Startling data fresh off an eight-year tiger shark study in French Polynesia shows severe impacts the creatures of the sea face long after they are cut loose from fishing lines.
Many sharks are swimming around with stainless steel hooks lodged into their jaws. New research revealed sharks can retain those hooks for at least seven years and possibly an entire lifetime.
“That can have profound consequences for those animals. It can injure or even perhaps kill them because they’re unable to feed properly after these interactions,” said University of Hawaiʻi marine biology Associate Professor Carl Meyer. The notable shark expert is one of four researchers assigned to the project that launched in 2011.
Millions of sharks impacted by hook-and-line fisheries
According to the study, many tiger sharks are accidentally hooked by long line fisheries targeting tuna and swordfish. Data confirmed fishing boats hook millions of sharks each year, and about one-third bite through the line or are set free with hooks protruding from their jaws. Some sharks had up to seven deeply wedged hooks, according to researchers.
Meyer’s four-member team studied 55 tiger sharks just outside Tahiti’s northwest coast. And it was common for sharks to have more than one hook present.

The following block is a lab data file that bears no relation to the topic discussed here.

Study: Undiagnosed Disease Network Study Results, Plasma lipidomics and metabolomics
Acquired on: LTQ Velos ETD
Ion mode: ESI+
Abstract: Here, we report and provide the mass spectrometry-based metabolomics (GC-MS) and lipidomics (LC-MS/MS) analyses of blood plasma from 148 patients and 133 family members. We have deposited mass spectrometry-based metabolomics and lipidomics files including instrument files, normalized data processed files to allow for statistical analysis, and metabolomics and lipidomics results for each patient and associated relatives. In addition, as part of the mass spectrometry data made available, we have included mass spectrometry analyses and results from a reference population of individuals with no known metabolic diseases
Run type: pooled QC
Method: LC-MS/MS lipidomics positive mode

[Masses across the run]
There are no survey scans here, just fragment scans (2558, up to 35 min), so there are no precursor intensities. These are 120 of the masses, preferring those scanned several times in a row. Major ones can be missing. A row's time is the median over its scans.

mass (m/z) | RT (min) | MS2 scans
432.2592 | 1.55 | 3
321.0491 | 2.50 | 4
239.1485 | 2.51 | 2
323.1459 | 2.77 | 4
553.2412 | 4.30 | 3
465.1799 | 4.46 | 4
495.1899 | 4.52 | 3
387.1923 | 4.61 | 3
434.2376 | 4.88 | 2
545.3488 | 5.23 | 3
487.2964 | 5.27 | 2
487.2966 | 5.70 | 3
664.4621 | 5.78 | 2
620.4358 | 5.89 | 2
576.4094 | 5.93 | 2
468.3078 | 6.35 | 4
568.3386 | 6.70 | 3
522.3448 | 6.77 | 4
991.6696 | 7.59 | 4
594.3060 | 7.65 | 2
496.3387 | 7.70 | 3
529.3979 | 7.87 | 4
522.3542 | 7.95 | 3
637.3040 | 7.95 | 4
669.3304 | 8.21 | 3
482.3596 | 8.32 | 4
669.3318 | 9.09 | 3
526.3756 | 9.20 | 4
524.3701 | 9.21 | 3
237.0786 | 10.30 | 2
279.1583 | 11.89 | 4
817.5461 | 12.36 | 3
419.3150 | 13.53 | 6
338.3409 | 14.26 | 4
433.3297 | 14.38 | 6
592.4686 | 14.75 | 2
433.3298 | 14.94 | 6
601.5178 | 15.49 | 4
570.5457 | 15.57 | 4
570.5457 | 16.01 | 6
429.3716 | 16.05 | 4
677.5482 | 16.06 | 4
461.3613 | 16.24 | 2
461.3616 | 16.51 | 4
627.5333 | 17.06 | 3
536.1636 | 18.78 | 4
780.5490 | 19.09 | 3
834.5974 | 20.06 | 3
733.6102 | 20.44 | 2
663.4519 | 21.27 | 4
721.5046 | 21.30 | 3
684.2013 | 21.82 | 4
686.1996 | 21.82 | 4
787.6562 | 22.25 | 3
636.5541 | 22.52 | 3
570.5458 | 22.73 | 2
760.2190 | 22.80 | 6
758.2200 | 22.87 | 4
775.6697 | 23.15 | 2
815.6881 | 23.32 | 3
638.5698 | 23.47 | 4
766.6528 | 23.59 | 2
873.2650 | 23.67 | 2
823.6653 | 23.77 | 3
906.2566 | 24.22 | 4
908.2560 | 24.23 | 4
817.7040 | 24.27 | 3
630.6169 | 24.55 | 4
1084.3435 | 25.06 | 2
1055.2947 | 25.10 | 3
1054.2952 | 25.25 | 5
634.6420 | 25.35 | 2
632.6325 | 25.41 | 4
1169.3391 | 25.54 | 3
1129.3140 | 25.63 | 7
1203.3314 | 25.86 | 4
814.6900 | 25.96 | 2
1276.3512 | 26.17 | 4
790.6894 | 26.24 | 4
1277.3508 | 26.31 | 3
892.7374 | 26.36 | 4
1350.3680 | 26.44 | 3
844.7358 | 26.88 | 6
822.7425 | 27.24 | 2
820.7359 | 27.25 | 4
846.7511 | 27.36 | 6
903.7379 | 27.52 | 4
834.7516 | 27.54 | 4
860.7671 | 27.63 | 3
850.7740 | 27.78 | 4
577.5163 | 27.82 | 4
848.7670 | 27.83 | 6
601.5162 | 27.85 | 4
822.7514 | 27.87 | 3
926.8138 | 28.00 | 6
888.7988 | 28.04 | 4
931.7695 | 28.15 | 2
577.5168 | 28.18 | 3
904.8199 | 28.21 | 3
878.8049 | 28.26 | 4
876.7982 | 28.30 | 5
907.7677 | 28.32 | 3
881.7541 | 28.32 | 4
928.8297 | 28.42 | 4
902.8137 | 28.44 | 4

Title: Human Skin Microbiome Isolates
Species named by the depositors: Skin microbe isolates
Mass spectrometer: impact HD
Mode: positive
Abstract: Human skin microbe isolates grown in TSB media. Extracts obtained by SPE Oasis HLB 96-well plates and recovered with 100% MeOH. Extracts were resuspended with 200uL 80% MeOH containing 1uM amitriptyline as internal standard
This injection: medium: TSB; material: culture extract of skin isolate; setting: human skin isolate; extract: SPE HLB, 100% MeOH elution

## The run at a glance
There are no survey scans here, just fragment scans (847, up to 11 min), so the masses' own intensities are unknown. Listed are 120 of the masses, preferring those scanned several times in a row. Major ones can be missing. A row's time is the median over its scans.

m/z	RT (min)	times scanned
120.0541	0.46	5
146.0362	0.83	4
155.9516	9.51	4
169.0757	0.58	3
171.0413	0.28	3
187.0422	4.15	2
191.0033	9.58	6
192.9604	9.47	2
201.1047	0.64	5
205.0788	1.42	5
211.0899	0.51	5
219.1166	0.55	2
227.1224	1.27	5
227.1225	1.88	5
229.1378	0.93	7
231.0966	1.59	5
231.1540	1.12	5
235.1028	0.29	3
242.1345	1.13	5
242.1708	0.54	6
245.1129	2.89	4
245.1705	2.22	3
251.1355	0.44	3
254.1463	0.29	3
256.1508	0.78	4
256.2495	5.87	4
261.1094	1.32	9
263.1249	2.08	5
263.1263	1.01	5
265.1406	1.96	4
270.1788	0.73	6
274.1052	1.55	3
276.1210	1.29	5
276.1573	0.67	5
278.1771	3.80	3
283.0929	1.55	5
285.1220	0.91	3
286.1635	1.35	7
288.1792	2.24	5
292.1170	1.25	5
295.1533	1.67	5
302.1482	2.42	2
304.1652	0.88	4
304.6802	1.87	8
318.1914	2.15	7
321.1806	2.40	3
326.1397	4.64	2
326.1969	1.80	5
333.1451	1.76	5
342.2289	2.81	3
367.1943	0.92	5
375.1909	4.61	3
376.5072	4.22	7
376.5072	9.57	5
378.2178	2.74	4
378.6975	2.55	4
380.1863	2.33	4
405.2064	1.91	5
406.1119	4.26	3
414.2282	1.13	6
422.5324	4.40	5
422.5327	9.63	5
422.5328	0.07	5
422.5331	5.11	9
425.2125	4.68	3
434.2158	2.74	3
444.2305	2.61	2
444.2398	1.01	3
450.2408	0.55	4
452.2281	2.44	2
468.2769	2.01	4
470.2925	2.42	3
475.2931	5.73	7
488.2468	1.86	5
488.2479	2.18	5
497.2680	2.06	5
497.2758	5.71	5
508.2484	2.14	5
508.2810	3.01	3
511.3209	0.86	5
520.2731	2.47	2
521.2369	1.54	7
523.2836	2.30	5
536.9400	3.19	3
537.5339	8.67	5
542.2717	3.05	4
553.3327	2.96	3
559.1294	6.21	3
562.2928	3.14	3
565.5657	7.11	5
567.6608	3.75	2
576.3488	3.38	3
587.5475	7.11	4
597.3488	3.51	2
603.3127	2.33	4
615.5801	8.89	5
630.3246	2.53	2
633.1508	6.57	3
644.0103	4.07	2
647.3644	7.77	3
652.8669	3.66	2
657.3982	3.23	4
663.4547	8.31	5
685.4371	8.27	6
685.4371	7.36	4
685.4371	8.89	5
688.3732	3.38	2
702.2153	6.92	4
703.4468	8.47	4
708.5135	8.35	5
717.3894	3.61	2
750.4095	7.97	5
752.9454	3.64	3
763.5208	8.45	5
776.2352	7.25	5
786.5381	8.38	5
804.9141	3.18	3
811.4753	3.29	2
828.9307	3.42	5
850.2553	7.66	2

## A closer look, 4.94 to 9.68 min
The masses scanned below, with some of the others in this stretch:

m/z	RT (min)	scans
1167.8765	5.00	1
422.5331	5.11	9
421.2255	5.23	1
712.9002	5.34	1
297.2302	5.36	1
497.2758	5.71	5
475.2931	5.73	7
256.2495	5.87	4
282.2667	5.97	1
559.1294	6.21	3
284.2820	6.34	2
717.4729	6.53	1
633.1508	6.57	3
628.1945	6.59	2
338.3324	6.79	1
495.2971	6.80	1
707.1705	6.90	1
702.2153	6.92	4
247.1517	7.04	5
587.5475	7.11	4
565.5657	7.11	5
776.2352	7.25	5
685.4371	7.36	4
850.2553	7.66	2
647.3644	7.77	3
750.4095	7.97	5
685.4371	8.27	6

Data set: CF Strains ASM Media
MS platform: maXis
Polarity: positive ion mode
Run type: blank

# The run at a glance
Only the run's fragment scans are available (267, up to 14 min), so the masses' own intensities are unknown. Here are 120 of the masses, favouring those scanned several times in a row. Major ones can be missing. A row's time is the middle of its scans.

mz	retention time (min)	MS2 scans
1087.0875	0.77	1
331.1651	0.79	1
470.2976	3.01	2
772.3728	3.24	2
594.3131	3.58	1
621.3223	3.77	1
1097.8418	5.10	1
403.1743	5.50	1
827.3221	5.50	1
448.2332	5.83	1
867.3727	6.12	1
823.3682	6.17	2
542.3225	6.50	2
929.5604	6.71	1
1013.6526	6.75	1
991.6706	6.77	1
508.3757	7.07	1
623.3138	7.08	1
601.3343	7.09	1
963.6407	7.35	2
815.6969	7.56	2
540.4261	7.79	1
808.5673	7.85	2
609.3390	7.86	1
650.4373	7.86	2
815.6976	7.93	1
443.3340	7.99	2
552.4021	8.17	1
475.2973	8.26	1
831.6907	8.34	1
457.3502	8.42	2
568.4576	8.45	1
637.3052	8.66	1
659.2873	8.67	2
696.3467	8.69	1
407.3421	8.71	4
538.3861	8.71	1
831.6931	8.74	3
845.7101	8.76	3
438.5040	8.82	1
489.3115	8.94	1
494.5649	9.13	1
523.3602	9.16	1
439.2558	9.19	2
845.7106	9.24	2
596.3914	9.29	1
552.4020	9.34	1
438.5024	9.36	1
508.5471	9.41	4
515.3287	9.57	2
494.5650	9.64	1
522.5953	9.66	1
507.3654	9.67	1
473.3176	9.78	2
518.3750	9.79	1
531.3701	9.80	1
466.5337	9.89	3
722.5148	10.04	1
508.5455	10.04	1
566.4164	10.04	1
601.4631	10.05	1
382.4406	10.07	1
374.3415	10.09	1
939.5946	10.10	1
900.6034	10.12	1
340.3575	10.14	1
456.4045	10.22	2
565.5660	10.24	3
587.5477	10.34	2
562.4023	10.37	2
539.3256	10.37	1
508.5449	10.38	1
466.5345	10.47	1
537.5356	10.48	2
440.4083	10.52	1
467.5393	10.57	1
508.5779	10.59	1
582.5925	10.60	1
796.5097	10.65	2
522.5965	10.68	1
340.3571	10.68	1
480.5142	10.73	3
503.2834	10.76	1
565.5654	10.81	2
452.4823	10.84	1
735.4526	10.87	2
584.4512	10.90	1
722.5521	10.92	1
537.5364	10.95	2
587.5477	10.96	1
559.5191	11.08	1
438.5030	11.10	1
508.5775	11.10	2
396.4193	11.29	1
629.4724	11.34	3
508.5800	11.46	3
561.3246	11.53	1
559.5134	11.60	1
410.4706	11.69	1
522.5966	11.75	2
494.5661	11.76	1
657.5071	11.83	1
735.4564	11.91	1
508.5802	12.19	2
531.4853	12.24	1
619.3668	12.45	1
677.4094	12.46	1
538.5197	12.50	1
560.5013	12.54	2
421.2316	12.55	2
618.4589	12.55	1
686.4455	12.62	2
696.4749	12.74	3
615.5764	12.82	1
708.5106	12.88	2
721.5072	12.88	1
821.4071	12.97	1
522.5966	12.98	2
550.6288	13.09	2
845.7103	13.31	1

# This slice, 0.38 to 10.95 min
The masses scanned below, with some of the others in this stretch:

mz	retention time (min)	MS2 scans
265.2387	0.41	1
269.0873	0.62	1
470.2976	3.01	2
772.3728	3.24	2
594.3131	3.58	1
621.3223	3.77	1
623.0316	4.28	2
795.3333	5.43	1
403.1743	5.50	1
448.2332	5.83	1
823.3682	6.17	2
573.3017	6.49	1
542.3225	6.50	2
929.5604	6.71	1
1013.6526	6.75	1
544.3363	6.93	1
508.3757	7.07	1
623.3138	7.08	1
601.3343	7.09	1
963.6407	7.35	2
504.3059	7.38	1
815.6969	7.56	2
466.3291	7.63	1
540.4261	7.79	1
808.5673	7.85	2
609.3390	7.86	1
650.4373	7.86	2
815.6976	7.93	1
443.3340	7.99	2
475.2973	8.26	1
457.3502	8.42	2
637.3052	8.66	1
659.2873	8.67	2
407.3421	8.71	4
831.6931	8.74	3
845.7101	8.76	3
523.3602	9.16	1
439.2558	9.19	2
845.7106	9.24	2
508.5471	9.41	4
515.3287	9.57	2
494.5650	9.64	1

Meyer’s team published their findings in Fisheries Research and are hopeful the study’s data will result in a mandatory overhaul of fishing gear.
“If fisheries were to switch from using stainless hooks to carbon steel hooks then the impact on the sharks would be reduced simply because those hooks would fall out much more quickly,” Meyer explained.
Researchers found sharks shed carbon steel, or corrodible hooks, within two-and-a half years. Stainless steel hooks are no longer permitted for use by longline fisheries in Australia and various entities in the U.S.
According to the study, hook retention is a widespread issue that likely affects millions of shark species, including blue sharks, silky sharks, oceanic whitetip sharks, mako sharks and thresher sharks. Meyer says it torments tiger sharks in Hawaiian waters, as well. Within a few weeks at the end of 2019, he managed to remove four hooks from sharks off Oʻahu.
The study is geared toward heightening insights into shark conservation and management issues. The World Conservation Union designates tiger sharks as “near threatened” which means they are at risk of becoming endangered.
—By Moanikeʻala Nabarro